Dr. Benagiano has pointed out earlier studies which detected a relationship between sperm quality and early embryo development suggesting that the sperm may have functions that extend beyond being a DNA delivery vessel. However, it is reasonable to postulate that sperm DNA defects are probably more influential on early embryo development. In fact, several studies have confirmed such an association. Simon et al. (14) evaluated 215 men from infertile couples undergoing ART comparing embryo development between low and high SDF groups. They detected a higher percentage of good quality embryos and a lower percentage of poor quality embryos in the low DNA damage group (P=0.05) compared with the high DNA damage group. Implantation was also inversely related to the degree of SDF in the study population (P=0.001). Wdowiak et al. (15) evaluated the relationship between SDF dynamics, embryo development and pregnancy rate. In 148 couples undergoing ICSI, the SDF level (sperm chromatin dispersion test) was assessed at the day of the microinjection, as well as after 3, 6 and 12 h of incubation. The SDF level and the intensity of fragmentation were correlated with embryo growth and pregnancy outcome. The authors concluded that embryo development up until the moment of obtaining a 5-cell stage and emergence of a blastocyst, depends on the initial SDF, while the chances of pregnancy were dependent on the intensification of SDF after 12 h incubation, where a 1 unit increase in SDF, lowered the chances of pregnancy by 5.95%.

The controversy surrounding the utility of SDF in clinical practice mainly stems from the contradictory results being reported by various studies and meta-analyses, as appropriately described in Dr. Benagiano’s commentary. The author cited a literature review by Lin et al. (16) where they investigated the relationship between SDF (measured with SCSA), high DNA stainability (HDS), and outcomes of in vitro fertilization (IVF) and intracytoplasmic sperm injection (ICSI). After reviewing 223 couples, the authors failed to detect significant differences in IVF and ICSI fertilization rate, good embryo rate, and pregnancy rate between various levels of SDF or HDS. Moreover, higher SDF was not associated with a significant increase in abortion rate post IVF. Contrary to this, the systemic reviews and meta-analyses [reviewed by Agarwal et al. (1,17)] showed significant negative association between SDF levels and pregnancy rates with IVF (18,19), and a significant positive association between SDF levels and miscarriage rate after IVF and ICSI (18,20,21). Such controversies are expected in medical literature and are mainly caused by the variation in study methodologies, selection criteria, and particularly in this case, the SDF testing method being utilized. Although the American Society for Reproductive Medicine has recommended against routinely using SDF testing for the evaluation of male fertility, however, they did acknowledge the presence of a potential influence for SDF on pregnancy outcome after ART; as stated in their committee opinion (22) “…but the effect of abnormal sperm DNA fragmentation on the value of IUI or IVF and ICSI results may be clinically informative”.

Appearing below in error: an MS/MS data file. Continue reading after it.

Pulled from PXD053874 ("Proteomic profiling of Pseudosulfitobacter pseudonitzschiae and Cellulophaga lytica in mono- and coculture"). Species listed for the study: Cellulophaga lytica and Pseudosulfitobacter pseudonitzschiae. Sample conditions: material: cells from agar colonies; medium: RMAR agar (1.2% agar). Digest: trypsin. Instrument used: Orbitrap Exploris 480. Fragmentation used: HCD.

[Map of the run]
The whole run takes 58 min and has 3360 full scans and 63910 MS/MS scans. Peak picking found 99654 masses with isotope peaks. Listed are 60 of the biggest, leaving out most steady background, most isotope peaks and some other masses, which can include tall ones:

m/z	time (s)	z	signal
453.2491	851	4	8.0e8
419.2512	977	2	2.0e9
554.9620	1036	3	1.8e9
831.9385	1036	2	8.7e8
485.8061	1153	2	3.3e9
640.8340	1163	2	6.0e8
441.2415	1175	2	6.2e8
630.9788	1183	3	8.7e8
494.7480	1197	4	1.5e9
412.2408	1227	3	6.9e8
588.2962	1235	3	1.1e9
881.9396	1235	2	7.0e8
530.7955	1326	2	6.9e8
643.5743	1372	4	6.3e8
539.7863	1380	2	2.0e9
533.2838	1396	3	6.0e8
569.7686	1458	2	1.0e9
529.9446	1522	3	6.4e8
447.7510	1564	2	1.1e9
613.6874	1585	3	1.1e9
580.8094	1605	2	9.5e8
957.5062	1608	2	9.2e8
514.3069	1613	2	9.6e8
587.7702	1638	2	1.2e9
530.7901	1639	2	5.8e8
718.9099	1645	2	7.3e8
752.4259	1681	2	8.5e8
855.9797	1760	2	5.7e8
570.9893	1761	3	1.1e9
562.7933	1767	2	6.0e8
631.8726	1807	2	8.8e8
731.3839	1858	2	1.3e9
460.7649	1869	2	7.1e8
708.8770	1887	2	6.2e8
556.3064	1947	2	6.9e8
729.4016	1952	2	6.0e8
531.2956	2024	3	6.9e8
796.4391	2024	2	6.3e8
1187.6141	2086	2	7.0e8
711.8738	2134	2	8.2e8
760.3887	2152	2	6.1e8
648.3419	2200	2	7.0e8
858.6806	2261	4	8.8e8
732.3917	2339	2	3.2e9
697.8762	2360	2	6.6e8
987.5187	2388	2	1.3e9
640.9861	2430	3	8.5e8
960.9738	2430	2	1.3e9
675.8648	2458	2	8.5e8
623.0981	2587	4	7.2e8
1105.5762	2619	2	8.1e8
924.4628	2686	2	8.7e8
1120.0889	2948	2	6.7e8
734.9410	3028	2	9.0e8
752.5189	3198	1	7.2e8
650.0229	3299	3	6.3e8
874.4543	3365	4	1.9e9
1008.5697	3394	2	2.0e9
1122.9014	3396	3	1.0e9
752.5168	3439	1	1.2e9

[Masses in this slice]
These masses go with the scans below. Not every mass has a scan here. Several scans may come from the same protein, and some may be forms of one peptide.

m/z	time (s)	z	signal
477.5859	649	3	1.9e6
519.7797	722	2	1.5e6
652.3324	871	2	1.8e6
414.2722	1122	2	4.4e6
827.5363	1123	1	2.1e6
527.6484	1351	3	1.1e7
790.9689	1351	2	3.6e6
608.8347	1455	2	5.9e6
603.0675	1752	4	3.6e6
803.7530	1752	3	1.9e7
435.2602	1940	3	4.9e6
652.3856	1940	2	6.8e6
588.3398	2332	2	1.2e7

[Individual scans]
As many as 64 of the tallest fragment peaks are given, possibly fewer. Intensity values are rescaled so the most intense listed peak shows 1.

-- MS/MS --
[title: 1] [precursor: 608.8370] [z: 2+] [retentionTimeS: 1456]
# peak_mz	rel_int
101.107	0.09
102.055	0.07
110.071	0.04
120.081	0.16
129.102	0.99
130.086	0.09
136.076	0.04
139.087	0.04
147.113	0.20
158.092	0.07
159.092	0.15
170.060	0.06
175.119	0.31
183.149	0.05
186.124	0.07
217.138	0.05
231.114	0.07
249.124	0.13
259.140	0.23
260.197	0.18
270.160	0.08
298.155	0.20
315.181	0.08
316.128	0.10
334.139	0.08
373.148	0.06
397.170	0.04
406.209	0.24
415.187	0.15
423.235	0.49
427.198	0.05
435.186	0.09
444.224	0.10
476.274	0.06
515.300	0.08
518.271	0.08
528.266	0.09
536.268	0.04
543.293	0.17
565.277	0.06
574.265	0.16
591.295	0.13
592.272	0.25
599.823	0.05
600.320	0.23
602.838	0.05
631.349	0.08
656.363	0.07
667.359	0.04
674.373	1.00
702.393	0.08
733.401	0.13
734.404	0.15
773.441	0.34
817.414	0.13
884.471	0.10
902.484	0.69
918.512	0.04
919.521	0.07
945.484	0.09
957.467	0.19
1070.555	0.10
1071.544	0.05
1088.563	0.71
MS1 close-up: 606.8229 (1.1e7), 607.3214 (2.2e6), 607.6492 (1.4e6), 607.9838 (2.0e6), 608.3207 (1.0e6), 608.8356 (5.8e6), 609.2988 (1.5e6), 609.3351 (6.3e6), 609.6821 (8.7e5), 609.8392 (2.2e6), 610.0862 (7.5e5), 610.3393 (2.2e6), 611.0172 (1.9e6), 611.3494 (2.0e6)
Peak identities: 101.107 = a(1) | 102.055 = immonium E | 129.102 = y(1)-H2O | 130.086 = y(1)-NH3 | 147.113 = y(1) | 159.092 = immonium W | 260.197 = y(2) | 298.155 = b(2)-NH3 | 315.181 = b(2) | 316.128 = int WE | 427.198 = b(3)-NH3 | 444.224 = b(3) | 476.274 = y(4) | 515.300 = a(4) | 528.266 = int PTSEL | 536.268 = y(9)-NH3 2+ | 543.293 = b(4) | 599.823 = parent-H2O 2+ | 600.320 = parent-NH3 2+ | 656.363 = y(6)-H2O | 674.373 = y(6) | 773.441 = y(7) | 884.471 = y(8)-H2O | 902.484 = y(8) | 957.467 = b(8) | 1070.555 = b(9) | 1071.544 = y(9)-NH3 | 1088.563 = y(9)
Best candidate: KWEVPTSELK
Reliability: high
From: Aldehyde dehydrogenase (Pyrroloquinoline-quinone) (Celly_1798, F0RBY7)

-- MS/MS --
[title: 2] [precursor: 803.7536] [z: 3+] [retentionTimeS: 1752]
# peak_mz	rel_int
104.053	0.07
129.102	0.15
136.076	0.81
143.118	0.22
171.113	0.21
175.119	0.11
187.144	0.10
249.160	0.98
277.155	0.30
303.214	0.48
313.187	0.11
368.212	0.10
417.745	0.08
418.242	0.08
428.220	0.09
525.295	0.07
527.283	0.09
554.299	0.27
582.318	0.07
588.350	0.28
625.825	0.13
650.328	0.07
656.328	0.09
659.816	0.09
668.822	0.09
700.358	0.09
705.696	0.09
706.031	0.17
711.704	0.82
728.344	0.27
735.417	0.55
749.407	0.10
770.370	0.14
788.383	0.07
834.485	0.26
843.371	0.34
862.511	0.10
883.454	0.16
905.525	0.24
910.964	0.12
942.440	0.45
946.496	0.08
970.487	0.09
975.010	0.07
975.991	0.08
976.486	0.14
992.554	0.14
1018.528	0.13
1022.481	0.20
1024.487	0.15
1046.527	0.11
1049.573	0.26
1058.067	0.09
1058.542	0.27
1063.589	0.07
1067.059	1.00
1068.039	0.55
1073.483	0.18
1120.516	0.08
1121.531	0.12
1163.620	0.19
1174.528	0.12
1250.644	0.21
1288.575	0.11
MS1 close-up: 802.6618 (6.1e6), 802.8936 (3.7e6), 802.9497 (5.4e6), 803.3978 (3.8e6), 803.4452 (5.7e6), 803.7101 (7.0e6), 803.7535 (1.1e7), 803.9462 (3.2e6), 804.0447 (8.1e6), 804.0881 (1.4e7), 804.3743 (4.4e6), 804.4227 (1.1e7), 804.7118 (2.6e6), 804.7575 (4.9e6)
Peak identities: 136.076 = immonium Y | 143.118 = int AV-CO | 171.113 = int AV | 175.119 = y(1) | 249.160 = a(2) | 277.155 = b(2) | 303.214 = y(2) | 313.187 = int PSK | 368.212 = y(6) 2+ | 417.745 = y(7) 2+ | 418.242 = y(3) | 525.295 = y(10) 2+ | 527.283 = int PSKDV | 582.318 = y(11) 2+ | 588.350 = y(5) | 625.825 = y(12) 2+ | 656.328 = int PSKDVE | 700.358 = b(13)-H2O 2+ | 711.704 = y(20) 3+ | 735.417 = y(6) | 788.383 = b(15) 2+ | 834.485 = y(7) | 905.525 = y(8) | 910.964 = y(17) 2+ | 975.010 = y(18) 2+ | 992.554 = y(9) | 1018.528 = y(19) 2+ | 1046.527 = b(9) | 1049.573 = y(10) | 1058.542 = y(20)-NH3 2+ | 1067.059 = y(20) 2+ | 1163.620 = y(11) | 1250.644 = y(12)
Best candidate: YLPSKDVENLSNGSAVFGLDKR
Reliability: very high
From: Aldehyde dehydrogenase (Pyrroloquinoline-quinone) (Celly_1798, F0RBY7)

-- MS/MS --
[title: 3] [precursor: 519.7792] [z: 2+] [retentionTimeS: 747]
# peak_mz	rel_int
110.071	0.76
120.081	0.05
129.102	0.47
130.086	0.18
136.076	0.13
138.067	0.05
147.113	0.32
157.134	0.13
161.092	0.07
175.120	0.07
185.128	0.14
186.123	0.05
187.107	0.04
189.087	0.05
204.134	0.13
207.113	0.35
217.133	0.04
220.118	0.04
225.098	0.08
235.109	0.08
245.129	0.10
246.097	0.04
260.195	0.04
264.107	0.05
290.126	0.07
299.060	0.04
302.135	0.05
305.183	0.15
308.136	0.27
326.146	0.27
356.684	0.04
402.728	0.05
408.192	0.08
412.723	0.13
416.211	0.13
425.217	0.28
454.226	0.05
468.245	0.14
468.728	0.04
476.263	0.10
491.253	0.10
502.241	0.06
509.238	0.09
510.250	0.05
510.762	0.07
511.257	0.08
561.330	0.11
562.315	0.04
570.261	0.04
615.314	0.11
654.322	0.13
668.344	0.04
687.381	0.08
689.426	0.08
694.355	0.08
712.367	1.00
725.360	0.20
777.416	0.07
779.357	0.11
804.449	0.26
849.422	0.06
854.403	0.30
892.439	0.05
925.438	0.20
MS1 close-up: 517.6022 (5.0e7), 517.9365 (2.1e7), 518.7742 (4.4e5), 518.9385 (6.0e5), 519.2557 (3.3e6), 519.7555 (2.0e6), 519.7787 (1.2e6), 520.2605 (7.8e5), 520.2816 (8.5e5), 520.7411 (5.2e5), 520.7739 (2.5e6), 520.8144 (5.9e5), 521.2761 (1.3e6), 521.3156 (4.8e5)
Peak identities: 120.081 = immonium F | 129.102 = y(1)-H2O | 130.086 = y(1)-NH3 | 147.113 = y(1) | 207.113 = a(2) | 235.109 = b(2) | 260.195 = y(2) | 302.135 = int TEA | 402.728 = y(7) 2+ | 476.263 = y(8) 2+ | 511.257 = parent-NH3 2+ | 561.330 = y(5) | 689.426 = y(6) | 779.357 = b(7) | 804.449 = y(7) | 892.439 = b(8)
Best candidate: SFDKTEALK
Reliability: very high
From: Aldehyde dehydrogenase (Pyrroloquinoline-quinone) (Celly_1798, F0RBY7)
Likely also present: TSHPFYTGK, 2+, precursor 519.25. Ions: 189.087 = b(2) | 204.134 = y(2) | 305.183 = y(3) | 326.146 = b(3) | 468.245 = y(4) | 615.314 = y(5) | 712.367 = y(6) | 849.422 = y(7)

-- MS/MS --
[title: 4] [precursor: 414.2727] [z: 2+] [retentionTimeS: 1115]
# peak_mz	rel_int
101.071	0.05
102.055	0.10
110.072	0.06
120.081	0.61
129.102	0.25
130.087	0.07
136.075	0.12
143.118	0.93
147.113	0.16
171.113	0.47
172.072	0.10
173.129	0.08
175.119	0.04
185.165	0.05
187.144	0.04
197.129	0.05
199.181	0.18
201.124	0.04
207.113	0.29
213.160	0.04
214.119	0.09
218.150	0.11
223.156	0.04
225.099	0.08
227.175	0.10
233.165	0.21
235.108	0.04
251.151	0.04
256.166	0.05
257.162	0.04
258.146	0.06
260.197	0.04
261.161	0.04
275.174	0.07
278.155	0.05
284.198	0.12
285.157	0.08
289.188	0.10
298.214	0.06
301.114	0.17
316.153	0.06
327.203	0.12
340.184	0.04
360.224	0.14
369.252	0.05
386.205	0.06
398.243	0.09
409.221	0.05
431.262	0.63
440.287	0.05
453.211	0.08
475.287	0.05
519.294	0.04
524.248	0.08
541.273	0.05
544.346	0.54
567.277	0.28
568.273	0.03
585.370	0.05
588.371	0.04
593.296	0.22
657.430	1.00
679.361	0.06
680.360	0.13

In clinical practice, it is perhaps more meaningful to look at the broader picture. SDF is not being compared to a gold standard test with superior or even equivalent clinical usefulness, in fact such a test does not exist. So from a patient and physician perspective, any test that can offers valuable information influencing the reproductive outcome deserves to be taken into consideration. It should be understood that we are not proposing the routine use of SDF during the fertility evaluation of every infertile man. Instead, we believe that in selected clinical scenarios, SDF provides beneficial information that can affect clinical decision making and consequently reproductive outcome.




Conflicts of Interest: The authors have no conflicts of interest to declare.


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Cite this article as: Majzoub A, Agarwal A, Esteves SC. Sperm DNA fragmentation in clinical practice. Transl Androl Urol 2017;6(Suppl 4):S544-S546. doi: 10.21037/tau.2017.03.13